Furthermore, Althusser’s work on the law is perhaps especially useful today, given the central role played by the legal system in various political struggles in the United States. If capitalism is the hidden reference point of the law, how might this lead, say, to a Marxist analysis of the Supreme Court and its recent rulings, both reactionary (Burwell v. Hobby Lobby) as well as progressive (United States v. Windsor)?

On the Reproduction of Capitalism is, like the “Ideology” essay, unfinished and not free from contradiction. Just as the essay sometimes wavers between characterizing ideology as institutional practice and as consciousness, Althusser here often describes state ideology as thematic, organized around “values” like nationalism, liberalism, and humanism that would appear to exist outside of or prior to practice. The precise relation between such abstract ideals and institutionally-directed behavior is under-explored.

Althusser also acknowledges that his text leaves unanswered a crucial problem informing its analyses of ISAs: if class struggles in ISAs are determined by those of the economic base, then “what happens in the base . . . that is capable of fostering and then unleashing the class struggle” and eventual revolution? (163)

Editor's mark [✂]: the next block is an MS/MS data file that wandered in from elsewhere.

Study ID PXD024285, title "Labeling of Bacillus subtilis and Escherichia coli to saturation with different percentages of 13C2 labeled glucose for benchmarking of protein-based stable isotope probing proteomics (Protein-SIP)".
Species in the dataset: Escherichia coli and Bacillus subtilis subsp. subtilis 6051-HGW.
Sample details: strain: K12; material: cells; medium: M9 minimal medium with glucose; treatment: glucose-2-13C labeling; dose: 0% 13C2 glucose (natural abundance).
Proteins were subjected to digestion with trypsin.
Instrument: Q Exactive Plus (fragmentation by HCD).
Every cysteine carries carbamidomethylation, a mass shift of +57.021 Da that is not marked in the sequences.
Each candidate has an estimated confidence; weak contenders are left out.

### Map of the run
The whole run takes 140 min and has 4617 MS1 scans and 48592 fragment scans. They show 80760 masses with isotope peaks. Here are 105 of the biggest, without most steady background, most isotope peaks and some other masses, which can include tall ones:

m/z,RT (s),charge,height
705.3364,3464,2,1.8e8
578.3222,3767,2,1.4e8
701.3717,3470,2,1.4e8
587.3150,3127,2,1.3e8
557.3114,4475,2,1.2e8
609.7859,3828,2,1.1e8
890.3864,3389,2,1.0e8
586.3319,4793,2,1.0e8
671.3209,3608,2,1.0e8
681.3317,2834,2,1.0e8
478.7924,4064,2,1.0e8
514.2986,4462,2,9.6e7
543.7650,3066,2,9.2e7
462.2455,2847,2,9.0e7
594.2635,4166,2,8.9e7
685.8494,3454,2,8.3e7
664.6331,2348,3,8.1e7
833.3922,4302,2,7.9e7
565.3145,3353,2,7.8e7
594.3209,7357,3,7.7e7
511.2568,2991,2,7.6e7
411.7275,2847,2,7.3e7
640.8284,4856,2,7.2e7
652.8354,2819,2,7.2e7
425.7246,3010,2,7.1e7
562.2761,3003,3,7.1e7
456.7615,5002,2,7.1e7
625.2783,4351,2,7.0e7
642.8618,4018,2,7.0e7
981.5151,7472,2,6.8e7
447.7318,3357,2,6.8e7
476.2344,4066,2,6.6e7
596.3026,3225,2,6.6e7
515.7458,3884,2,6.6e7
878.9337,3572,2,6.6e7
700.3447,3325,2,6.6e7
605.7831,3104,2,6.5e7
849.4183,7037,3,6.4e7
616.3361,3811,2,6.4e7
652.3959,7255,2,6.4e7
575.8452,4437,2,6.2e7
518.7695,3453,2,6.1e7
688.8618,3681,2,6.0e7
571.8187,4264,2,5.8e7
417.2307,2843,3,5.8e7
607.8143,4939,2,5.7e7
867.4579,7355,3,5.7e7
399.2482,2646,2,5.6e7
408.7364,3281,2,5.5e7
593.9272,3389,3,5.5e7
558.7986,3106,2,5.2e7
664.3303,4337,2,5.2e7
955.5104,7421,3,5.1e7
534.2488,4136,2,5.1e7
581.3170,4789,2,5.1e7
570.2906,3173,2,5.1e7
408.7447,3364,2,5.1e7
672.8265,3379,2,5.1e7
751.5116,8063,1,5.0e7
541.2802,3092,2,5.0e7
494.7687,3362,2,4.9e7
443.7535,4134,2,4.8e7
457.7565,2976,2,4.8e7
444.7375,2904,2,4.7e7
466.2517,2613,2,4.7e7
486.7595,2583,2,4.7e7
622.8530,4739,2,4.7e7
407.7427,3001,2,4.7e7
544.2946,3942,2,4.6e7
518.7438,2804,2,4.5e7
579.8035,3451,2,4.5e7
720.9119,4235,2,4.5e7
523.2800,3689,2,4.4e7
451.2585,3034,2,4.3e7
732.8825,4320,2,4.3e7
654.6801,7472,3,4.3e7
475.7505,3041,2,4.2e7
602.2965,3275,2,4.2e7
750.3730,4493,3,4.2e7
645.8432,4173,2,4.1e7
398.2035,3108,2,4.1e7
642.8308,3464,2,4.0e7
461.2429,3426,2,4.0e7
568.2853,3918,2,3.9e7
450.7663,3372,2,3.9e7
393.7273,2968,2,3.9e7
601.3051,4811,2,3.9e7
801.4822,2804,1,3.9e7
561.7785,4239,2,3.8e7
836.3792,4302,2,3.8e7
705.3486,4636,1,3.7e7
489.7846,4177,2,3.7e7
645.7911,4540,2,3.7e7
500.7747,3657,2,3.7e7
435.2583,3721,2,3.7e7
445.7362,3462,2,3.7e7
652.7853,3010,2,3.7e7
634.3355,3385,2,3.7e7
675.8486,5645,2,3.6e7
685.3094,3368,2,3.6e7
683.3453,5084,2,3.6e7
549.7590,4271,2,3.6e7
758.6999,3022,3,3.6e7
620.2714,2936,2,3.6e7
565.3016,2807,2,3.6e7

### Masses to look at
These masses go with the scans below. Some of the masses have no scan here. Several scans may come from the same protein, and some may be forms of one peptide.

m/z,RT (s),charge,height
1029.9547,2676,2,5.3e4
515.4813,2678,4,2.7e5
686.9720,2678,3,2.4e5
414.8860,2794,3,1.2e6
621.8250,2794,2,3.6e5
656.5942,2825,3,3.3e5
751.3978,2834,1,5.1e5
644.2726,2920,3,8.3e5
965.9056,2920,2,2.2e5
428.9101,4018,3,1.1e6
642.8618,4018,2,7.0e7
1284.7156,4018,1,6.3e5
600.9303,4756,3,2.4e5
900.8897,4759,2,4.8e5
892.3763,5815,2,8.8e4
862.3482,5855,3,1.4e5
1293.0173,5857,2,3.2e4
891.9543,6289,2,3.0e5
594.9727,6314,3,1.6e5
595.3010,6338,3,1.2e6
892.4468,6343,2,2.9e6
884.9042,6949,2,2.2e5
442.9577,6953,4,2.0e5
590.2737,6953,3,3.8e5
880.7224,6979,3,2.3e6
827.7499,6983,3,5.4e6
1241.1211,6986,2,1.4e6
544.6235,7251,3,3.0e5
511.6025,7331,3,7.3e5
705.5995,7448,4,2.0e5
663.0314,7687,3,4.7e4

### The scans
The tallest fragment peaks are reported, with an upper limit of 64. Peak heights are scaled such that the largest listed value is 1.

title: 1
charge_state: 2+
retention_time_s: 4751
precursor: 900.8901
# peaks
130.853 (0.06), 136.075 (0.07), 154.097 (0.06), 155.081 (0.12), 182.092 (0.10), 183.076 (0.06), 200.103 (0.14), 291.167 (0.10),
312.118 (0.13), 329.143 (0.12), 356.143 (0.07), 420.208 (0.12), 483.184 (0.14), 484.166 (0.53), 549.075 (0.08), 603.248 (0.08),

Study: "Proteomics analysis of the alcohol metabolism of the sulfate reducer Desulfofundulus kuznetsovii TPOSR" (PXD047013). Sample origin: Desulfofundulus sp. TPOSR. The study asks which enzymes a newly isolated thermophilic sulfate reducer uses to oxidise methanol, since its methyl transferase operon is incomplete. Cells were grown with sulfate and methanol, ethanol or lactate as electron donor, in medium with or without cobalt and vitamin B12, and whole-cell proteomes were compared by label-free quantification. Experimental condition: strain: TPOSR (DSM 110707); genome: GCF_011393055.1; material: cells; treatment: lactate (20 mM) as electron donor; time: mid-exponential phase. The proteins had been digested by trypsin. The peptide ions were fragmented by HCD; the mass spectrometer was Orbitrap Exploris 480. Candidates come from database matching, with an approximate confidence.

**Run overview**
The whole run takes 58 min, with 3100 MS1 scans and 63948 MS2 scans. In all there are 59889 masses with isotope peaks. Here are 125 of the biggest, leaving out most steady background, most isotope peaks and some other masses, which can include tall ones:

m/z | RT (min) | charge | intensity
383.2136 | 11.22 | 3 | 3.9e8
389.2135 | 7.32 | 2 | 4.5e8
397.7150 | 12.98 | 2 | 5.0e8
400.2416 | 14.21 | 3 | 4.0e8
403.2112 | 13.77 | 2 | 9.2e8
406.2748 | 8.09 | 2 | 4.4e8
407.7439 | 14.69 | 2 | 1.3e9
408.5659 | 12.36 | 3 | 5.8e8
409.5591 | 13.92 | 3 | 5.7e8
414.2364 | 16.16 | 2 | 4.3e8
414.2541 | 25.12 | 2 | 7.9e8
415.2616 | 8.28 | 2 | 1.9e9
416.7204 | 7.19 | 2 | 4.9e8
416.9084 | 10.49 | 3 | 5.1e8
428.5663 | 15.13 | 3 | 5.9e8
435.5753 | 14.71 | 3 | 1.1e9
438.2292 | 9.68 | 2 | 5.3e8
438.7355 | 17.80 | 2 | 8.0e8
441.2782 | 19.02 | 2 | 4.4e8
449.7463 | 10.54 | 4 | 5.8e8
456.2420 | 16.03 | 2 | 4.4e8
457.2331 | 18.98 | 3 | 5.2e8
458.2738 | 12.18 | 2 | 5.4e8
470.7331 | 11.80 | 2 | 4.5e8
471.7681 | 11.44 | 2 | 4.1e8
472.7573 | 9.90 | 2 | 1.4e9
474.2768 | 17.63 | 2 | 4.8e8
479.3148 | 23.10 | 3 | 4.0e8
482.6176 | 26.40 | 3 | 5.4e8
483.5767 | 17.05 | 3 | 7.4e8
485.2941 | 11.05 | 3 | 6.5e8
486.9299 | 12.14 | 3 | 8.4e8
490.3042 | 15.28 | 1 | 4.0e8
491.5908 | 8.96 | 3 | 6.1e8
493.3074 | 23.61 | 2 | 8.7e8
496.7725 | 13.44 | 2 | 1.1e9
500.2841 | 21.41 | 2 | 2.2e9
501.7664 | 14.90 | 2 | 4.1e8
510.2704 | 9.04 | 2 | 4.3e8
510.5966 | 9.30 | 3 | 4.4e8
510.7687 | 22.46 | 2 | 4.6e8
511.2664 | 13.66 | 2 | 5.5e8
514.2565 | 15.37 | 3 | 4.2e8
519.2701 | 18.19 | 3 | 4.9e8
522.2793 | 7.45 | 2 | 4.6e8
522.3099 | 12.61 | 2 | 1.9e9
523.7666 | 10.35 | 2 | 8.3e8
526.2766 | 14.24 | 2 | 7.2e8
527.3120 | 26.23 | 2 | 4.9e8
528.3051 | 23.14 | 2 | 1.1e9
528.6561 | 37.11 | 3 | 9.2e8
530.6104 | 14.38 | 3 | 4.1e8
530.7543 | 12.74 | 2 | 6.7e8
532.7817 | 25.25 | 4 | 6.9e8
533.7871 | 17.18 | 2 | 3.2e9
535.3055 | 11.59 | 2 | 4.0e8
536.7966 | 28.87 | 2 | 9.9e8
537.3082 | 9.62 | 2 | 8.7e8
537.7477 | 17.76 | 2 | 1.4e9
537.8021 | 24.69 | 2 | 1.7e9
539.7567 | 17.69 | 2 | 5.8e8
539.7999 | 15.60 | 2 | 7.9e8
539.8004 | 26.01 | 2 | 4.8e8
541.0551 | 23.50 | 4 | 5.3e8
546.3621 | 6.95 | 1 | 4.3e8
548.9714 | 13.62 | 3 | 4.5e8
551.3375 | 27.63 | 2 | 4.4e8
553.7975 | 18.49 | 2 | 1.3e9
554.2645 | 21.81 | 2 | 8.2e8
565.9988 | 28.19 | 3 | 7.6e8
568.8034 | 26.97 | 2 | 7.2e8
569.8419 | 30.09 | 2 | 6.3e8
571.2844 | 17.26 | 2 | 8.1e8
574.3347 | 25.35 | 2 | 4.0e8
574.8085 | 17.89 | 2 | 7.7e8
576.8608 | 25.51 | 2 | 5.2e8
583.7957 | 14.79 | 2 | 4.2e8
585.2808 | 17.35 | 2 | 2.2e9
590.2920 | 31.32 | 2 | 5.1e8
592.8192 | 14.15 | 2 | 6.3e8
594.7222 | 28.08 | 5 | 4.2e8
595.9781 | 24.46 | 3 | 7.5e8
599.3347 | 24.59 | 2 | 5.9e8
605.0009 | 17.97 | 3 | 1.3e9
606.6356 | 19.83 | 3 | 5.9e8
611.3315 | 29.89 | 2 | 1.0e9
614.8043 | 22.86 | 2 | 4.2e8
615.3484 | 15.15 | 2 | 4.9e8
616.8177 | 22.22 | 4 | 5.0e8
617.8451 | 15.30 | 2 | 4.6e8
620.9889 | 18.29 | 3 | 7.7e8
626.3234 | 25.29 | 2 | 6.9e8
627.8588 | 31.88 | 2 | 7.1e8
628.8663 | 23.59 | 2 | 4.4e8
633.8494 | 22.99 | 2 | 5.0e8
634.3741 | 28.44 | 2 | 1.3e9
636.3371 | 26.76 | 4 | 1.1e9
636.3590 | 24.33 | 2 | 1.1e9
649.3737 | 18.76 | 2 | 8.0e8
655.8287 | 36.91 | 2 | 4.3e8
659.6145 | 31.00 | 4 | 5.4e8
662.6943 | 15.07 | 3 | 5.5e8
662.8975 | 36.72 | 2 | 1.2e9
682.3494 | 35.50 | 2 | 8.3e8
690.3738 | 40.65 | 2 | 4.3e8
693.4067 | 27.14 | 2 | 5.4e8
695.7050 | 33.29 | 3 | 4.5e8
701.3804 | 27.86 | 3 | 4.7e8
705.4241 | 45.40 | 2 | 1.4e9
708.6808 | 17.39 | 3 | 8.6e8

Readers will find other gaps, but the inconsistency of this text is perhaps, in a paradoxical way, characteristically Althusserian. Michael Sprinker defined Althusserianism as a “research program,” an attempt to identify the theoretical protocols proper to Marxism “that would enable it to continue producing new knowledges.”(2)

Like Althusser’s other work, On the Reproduction of Capitalism offers no dogmatic explanations, but models the practice of Marxist theory by creating original concepts — such as “Ideological State Apparatuses” — that clarify and modify Marxism, pointing out directions for further analysis and development.

An Althusserian Reading

Althusser scholar Warren Montag values the inconsistency of Althusser’s work in a slightly different, but still faithfully Althusserian, manner.

In Althusser and his Contemporaries: Philosophy’s Perpetual War, Montag reads Althusser’s work as Althusser read the writings of other philosophers (especially Marx): not as a finished body of thought, but as riven by internal contradictions and unrecognized problems.

For Althusser, any philosophical project is articulated within a given conjuncture, a discursive terrain of philosophical conflict that itself reflects the broader conjuncture — the specific power arrangements and dynamics of class conflict — of its moment.